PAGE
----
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Managing Principals by Julia Kramer Pivotal Moments

Be prepared. Don't miss your chance to make your move.

By  Julia Kramer

The ball is in your hands. You plant one foot to stay anchored, revolve around on it to scan your surroundings, identify your options, decide what to do next, and make your move. During a game you may have only seconds to plant, pivot, scan, plan and take your next steps. But in life, specifically on the job, pivotal moments typically unfold less rapidly. You have the necessary time to analyze the environment, size up the situation and plot your course of action.

Think back on the pivotal moments of your career. These moments reflect critical choices made, outcomes realized, progress or inertia, and success or failure. Were you fully anchored and knowledgeable of the options and risks before you made your decision? Did you forfeit potential advancement by staying put? Take a look at the following approach to sound decision-making. It may make the difference for you and may help you coach others to win at their own game.

Plant one foot to stay anchored. In other words, don’t change everything in your life at once. But don’t plant both feet or you’ll never move forward. Know your own bottom line, what’s negotiable and what’s not, your own strong points and your sources of strength. These are things that you don’t want to change and for good reason. For example, if you have young kids who must be picked up at a regular time each day and you want to be the one picking them up, then a job that routinely requires schedule flexibility may not be for you. Conversely, if you have no travel opportunities in your personal life but have been bitten hard by the travel bug, then a position that requires domestic and international travel just may be the ticket.

Pivot and scan your surroundings. No one works in a vacuum. We all have co-workers, customers, competitors, suppliers and our own needs to consider. Before you take a big step, make sure you’ve set priorities on all issues and options. Then systematically determine the pros and cons of these options. Make a list if that helps. I found this process helpful when, many moons ago, I was offered a promotion in a different field. At the time, I had managed the routine accounting functions of a corporation, and I assumed accounting would be my career. Due to an unusual set of circumstances, I was offered the sole personnel position in the company.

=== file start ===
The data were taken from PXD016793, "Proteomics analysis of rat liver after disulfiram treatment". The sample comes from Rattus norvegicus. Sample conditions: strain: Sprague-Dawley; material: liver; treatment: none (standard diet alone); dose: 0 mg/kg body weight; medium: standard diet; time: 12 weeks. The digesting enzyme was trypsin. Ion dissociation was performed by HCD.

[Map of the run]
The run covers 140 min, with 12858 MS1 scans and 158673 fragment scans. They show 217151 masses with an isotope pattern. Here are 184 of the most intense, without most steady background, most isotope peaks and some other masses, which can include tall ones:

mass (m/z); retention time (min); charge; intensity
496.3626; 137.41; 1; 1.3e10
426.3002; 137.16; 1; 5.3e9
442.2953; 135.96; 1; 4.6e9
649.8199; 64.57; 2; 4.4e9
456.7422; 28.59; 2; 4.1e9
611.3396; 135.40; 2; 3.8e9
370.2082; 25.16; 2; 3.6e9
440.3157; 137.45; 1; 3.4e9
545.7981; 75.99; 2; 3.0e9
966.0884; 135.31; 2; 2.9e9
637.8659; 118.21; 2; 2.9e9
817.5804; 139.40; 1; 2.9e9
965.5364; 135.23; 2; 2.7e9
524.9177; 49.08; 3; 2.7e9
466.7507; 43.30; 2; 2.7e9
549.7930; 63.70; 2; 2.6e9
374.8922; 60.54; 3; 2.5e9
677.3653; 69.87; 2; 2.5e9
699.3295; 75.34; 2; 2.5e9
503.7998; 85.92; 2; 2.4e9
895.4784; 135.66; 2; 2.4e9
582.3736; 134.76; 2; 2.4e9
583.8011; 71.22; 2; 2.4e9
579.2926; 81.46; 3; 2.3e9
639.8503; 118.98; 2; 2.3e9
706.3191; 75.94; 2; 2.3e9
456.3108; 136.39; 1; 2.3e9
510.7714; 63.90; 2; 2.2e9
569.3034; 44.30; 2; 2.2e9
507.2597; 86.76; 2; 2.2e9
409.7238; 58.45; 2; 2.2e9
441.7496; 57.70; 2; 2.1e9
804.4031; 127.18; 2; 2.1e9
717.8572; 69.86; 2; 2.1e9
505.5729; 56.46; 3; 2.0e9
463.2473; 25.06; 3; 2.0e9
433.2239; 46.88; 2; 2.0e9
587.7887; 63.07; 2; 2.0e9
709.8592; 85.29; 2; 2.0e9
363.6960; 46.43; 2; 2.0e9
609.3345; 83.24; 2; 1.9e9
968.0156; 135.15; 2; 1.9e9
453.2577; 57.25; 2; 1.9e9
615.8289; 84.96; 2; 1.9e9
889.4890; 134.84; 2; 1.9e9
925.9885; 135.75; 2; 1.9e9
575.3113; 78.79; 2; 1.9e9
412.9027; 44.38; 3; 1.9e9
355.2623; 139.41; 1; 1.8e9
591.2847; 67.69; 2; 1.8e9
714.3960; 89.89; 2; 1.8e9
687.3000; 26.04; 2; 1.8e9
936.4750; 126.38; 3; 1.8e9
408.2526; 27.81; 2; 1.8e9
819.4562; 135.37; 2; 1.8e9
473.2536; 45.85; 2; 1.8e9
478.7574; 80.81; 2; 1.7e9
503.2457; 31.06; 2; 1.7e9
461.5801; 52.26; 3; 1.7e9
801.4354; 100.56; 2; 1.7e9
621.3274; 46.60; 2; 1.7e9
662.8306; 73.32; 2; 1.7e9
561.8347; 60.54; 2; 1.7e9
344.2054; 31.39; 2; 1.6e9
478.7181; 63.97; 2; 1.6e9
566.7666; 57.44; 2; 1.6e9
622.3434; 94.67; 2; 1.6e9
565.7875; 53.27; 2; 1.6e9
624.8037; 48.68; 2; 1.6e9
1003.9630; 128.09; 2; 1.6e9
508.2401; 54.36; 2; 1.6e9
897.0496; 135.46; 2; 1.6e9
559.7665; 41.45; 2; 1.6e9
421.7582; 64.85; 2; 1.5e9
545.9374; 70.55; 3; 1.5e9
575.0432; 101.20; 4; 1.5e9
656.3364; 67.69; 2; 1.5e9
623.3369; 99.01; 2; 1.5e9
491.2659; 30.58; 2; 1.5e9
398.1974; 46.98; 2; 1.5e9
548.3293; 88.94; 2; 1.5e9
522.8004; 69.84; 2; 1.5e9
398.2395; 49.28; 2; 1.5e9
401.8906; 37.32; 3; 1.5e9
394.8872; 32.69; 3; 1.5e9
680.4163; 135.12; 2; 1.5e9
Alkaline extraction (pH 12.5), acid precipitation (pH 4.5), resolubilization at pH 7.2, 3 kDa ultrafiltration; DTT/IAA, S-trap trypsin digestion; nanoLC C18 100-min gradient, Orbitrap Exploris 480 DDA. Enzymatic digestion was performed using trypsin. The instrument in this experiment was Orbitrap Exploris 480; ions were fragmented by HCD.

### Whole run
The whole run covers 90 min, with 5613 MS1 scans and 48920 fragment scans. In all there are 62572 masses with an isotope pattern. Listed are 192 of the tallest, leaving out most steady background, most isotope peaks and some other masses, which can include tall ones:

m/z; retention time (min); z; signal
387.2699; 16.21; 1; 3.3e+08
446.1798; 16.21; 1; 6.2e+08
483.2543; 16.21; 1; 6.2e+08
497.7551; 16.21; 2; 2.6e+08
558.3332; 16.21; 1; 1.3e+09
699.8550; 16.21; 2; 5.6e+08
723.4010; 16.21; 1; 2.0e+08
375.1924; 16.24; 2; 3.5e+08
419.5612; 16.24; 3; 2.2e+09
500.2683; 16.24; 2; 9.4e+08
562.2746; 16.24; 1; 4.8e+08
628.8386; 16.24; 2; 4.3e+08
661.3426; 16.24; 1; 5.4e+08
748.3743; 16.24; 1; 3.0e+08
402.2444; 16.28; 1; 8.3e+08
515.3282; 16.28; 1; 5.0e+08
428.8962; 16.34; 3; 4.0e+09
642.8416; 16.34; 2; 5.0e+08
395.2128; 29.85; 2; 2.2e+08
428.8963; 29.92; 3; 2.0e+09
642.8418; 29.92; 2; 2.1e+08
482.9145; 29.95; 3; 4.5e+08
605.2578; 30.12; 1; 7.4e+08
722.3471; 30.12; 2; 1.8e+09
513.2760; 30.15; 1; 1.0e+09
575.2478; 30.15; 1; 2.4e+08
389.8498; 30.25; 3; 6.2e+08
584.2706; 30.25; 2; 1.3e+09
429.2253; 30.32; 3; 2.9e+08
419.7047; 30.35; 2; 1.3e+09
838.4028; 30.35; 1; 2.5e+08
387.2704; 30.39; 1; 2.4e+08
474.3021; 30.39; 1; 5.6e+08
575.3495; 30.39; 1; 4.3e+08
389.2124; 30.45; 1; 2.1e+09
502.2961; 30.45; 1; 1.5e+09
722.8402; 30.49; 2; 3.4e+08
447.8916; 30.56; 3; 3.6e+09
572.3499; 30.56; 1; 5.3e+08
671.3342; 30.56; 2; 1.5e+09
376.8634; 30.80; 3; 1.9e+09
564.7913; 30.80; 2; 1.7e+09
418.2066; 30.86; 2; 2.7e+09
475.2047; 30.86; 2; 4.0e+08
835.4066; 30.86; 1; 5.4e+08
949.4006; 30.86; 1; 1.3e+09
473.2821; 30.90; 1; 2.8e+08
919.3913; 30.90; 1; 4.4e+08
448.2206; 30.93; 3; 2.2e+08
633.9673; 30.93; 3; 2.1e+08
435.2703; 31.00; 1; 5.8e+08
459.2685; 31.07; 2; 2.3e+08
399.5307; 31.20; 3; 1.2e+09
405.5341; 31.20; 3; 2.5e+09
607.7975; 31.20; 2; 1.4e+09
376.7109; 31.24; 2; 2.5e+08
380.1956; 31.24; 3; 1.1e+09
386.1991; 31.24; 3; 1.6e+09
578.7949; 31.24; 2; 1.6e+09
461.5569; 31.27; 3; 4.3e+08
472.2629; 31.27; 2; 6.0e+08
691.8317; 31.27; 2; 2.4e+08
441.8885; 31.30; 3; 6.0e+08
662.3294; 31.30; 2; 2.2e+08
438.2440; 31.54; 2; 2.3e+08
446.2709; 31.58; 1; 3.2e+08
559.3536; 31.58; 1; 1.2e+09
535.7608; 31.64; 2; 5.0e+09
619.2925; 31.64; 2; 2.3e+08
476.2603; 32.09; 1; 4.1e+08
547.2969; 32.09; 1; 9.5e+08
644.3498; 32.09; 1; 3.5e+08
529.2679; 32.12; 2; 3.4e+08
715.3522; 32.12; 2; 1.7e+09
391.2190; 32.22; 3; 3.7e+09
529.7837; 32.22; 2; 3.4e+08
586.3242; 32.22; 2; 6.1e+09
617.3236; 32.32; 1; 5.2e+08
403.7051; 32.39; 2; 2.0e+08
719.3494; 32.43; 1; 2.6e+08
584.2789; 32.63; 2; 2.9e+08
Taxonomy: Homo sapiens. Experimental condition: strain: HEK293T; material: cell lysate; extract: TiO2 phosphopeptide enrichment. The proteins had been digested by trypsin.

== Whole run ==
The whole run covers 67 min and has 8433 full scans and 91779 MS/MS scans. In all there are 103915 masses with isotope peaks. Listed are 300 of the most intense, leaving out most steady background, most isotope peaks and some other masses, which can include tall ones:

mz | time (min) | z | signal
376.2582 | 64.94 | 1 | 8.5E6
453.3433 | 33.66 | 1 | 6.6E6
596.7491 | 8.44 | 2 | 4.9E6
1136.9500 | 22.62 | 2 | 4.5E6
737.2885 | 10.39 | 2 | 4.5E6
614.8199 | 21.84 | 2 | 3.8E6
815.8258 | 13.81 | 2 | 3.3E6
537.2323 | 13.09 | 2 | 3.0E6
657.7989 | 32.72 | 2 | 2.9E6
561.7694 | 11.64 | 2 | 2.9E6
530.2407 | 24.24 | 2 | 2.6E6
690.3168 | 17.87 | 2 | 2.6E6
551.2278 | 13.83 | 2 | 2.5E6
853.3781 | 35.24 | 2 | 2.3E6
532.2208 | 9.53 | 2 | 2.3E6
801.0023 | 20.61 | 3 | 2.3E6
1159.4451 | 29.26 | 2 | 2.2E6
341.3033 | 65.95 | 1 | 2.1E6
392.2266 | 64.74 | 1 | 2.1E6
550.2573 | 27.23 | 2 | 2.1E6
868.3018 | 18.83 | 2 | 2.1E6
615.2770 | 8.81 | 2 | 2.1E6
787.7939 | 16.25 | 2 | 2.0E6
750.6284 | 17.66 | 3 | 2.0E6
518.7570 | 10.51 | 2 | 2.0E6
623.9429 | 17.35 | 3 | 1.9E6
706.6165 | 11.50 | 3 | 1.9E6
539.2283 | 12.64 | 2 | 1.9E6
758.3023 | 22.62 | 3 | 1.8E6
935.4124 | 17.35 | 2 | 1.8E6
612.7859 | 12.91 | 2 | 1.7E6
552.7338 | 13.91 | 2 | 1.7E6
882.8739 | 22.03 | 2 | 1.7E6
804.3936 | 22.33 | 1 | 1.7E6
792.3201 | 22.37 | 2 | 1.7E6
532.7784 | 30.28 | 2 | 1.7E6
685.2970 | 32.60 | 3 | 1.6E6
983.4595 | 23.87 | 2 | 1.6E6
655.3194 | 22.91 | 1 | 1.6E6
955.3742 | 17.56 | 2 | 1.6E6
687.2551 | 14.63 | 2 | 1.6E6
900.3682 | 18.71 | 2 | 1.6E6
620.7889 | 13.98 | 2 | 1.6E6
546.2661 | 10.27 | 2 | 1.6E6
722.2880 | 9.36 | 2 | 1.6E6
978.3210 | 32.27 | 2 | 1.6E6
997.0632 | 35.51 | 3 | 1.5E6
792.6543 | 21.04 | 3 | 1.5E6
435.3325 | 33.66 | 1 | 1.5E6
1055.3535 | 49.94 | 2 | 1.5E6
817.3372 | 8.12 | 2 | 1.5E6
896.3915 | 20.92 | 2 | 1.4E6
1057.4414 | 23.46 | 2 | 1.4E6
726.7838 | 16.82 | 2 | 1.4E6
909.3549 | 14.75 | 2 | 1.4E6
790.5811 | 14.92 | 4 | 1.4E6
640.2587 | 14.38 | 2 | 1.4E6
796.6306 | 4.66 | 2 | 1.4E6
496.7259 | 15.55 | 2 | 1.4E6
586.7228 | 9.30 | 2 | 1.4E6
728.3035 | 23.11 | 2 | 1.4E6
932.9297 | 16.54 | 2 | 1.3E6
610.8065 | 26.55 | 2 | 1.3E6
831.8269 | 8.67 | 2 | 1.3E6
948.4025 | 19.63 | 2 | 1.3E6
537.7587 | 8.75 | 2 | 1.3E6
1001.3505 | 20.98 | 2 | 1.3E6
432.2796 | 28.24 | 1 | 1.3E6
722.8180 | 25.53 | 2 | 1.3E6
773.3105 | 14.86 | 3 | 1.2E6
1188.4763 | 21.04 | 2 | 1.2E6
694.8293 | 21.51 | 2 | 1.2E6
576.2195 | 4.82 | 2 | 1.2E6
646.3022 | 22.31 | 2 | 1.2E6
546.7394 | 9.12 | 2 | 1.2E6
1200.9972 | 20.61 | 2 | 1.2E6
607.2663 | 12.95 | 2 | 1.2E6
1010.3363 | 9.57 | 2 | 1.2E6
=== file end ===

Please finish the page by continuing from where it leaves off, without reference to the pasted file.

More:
A career change decision is complex at any stage in a career. I started by identifying my anchors, my non-negotiables. Primarily, I enjoyed working directly with employees at all levels and in every department, and secondly, I required the potential for significant, if long-term, income growth. Then, I looked around and weighed such factors as the steep learning curve, the risk of not being successful in this new position, a change in reporting structure (from a safe CFO to a less safe CEO), leaving my accounting “home,” an increase in salary (this one got double weight at that time), schedule flexibility, potential for advancement and possible negative consequences if I didn’t accept the position. Whew. Lots of work, probably too much anguish, but the resulting decision to take the new job (and ultimately start on my life’s work) was the right one.

Make a decision and plan your next steps. After surveying the scene and weighing your options, you have to decide one way or the other. An entry level employee who wants a promotion has to make the decision to go for it and then must plan the best way to achieve the desired result. There are many options: prepare for the new position by taking a relevant course, pitch the promotion with a well-timed presentation of skills and abilities, or simply apply for the posted position. If a senior executive has been told to exhibit leadership skills more frequently, then she has to decide to make the change and may demonstrate that decision by making plans to address the staff at the next company meeting.

Make your move. This is the easy part because you’ve done good preparatory work and you’re looking forward to something new. You did the work knowing that, once you take the plunge, everything and everyone is changed and there’s no going back. The simple fact that any change brings about irrevocable modifications of some sort makes it all the more important that you’ve avoided reactive action.

The beauty of this process is that it can, and should, be repeated over and over. A player may miss a practiced and planned layup (clearly not the results he envisioned), but he can make some changes, practice and try again in the future. So, too, should you continue to look around and see all possible options. Then plan and take your best shot. And remember, most pivotal moments are not random mistakes.

Don’t make the mistake of not being ready to catch your moment when it comes your way.

Kramer, an HR consultant, is a contributing writer.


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Got a human resources problem you can?t resolve? Ask our HR guru Julia Kramer, SPHR, how to handle those sticky personnel issues everyone wants to avoid.